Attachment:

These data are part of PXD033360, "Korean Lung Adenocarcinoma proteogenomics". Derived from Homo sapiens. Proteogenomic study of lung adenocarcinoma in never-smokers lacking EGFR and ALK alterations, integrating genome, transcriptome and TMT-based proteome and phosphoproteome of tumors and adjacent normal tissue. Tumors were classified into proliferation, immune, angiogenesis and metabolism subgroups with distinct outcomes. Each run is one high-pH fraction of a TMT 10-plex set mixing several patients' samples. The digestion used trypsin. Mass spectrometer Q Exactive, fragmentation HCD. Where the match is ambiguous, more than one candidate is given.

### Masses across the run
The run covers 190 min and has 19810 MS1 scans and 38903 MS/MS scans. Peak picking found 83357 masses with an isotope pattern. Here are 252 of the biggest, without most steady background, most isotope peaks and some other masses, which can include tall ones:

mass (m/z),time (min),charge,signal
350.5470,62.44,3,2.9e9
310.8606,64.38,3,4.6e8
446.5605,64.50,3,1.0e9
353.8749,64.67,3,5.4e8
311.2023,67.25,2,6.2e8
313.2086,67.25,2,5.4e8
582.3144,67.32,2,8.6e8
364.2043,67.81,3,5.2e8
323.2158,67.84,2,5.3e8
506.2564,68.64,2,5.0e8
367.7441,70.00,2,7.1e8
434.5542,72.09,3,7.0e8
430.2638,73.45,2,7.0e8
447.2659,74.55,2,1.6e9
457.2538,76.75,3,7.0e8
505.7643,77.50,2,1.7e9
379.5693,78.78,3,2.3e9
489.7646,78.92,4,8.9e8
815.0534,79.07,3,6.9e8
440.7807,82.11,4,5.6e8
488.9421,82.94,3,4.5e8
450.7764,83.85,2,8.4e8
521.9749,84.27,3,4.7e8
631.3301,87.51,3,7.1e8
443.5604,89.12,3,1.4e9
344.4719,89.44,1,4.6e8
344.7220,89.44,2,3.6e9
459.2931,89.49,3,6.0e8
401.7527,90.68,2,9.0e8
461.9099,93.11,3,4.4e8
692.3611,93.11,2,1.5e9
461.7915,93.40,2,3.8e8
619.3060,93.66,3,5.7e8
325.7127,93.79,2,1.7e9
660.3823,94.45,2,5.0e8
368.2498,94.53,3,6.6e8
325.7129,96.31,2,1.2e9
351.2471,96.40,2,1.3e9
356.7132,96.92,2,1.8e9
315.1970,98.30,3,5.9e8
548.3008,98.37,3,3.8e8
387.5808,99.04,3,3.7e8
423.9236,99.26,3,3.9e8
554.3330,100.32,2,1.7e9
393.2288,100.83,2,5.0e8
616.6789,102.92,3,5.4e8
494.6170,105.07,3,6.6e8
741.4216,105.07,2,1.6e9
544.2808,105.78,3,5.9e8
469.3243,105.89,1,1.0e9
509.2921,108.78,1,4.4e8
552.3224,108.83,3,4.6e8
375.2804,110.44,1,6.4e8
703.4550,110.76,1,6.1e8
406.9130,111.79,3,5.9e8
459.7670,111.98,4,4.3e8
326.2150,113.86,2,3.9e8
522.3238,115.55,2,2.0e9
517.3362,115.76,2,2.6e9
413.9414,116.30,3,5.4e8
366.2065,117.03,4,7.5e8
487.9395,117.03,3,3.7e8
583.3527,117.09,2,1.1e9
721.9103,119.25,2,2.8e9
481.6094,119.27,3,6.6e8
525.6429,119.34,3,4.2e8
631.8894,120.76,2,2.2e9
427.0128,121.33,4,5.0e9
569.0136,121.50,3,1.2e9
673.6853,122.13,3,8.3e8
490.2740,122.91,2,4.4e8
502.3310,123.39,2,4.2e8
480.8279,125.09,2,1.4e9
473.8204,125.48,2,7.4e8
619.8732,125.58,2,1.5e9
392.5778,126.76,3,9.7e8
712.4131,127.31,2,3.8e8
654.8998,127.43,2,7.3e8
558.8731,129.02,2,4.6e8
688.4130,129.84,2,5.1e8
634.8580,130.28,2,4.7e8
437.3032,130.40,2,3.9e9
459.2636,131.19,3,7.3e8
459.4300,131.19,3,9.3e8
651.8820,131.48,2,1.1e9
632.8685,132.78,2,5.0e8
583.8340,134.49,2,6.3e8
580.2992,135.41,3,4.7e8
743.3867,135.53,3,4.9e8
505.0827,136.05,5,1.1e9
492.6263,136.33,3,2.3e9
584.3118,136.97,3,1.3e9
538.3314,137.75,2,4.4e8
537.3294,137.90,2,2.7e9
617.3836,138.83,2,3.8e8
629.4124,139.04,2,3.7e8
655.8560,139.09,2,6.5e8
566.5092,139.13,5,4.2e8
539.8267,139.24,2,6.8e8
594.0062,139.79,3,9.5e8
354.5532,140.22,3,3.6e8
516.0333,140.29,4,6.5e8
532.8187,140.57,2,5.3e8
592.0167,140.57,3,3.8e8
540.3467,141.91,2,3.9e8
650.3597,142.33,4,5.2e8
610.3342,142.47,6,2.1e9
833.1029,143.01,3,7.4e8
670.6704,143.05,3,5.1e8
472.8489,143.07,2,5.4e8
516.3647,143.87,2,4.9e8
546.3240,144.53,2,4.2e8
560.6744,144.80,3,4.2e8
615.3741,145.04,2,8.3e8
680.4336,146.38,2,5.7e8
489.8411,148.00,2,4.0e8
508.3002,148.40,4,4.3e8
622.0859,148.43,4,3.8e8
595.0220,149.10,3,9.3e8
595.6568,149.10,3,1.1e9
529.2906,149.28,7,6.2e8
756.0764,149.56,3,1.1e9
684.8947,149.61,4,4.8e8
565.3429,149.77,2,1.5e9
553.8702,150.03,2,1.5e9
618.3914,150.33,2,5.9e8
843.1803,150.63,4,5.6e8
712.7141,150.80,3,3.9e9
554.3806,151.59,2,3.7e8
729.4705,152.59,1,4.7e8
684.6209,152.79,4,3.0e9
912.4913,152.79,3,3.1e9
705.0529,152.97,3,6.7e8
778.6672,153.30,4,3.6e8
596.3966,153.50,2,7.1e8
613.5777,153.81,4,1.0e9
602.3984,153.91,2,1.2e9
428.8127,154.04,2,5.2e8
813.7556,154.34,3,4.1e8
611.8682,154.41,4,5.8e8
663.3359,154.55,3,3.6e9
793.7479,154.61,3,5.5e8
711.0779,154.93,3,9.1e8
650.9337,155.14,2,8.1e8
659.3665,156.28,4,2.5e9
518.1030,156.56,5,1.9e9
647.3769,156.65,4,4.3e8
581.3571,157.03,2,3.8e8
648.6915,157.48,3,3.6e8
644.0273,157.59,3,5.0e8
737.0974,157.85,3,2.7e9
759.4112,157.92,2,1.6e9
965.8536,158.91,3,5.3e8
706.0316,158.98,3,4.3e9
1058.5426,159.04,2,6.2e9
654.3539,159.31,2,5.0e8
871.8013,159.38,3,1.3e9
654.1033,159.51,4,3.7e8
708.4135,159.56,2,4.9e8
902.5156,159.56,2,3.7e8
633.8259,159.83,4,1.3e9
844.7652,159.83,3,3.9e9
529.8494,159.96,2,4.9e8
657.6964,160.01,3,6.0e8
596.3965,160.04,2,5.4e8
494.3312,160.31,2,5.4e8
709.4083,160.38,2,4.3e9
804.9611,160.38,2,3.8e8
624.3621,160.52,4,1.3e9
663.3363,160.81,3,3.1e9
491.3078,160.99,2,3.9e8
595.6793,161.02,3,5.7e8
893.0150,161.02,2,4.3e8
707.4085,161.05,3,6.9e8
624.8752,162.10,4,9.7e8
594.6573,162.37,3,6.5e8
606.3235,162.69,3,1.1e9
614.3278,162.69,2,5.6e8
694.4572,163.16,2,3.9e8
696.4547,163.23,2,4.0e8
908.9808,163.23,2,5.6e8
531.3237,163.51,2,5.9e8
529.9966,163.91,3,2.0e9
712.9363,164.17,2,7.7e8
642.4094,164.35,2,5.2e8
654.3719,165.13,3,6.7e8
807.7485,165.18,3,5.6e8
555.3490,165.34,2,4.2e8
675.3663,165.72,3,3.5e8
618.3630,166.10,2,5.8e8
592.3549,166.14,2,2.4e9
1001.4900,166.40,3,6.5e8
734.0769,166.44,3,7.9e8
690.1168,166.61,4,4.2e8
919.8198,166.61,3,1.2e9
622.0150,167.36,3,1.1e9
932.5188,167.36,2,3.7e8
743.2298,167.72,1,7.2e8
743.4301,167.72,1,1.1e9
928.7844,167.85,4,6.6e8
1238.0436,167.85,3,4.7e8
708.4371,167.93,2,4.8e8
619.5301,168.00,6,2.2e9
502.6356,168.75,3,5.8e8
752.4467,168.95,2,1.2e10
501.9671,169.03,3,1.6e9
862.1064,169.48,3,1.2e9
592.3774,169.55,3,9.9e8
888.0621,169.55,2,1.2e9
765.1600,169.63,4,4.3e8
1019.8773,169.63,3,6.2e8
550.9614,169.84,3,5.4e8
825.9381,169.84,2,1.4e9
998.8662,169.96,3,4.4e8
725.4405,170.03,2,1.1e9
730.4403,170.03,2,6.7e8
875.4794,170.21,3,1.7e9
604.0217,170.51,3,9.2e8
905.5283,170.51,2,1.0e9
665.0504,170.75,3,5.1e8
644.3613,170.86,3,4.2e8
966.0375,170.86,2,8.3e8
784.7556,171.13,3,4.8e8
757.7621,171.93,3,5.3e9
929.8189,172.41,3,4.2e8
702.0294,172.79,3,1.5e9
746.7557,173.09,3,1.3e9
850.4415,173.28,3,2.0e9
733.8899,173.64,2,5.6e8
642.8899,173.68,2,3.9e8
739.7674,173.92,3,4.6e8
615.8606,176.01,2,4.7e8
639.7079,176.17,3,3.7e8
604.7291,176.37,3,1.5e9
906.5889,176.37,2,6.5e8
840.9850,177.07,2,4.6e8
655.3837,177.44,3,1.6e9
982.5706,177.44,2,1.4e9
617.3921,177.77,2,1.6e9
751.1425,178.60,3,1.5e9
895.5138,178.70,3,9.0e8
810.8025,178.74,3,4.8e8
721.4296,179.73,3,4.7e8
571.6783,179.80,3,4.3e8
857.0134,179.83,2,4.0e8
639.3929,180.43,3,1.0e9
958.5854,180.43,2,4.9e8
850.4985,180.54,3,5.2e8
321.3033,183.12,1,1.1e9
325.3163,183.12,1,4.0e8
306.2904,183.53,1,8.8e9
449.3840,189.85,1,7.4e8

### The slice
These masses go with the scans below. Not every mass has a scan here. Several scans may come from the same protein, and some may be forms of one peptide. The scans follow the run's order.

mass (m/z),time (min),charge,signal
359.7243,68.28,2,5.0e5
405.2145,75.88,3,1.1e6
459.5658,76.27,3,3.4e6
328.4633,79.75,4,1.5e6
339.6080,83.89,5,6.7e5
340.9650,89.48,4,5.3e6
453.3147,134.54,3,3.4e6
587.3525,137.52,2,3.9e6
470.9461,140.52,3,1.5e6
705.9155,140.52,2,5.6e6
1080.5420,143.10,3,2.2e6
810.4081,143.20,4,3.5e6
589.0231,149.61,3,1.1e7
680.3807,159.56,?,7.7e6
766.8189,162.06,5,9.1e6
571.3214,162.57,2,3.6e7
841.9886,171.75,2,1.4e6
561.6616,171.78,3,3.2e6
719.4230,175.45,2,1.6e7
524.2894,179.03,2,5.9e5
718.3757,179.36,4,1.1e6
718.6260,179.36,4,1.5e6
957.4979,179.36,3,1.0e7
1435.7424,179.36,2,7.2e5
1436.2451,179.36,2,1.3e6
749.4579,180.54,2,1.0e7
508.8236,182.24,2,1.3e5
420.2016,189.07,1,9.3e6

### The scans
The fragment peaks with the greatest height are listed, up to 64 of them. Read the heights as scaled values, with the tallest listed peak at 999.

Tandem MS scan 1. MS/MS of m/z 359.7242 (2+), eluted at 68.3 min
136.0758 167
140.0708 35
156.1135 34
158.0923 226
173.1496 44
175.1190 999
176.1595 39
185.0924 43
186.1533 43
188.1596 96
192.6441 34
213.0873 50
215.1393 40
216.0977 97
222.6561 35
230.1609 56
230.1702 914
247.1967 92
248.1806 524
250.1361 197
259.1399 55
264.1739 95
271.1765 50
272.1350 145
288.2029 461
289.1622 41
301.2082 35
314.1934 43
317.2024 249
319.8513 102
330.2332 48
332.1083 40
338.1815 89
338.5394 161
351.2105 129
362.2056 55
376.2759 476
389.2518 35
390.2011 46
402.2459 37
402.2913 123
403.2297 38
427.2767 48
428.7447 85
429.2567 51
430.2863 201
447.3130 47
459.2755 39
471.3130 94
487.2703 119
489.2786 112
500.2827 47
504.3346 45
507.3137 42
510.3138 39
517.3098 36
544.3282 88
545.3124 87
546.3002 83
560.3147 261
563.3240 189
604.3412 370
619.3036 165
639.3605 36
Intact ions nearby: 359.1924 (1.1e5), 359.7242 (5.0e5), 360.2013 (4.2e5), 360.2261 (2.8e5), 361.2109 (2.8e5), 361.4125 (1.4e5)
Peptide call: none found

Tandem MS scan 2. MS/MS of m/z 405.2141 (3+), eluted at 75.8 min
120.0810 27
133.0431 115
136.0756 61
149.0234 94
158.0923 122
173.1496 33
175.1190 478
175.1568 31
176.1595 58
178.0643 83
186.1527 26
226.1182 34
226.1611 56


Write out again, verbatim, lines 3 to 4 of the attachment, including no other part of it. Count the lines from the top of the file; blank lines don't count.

The run covers 190 min and has 19810 MS1 scans and 38903 MS/MS scans. Peak picking found 83357 masses with an isotope pattern. Here are 252 of the biggest, without most steady background, most isotope peaks and some other masses, which can include tall ones:

mass (m/z),time (min),charge,signal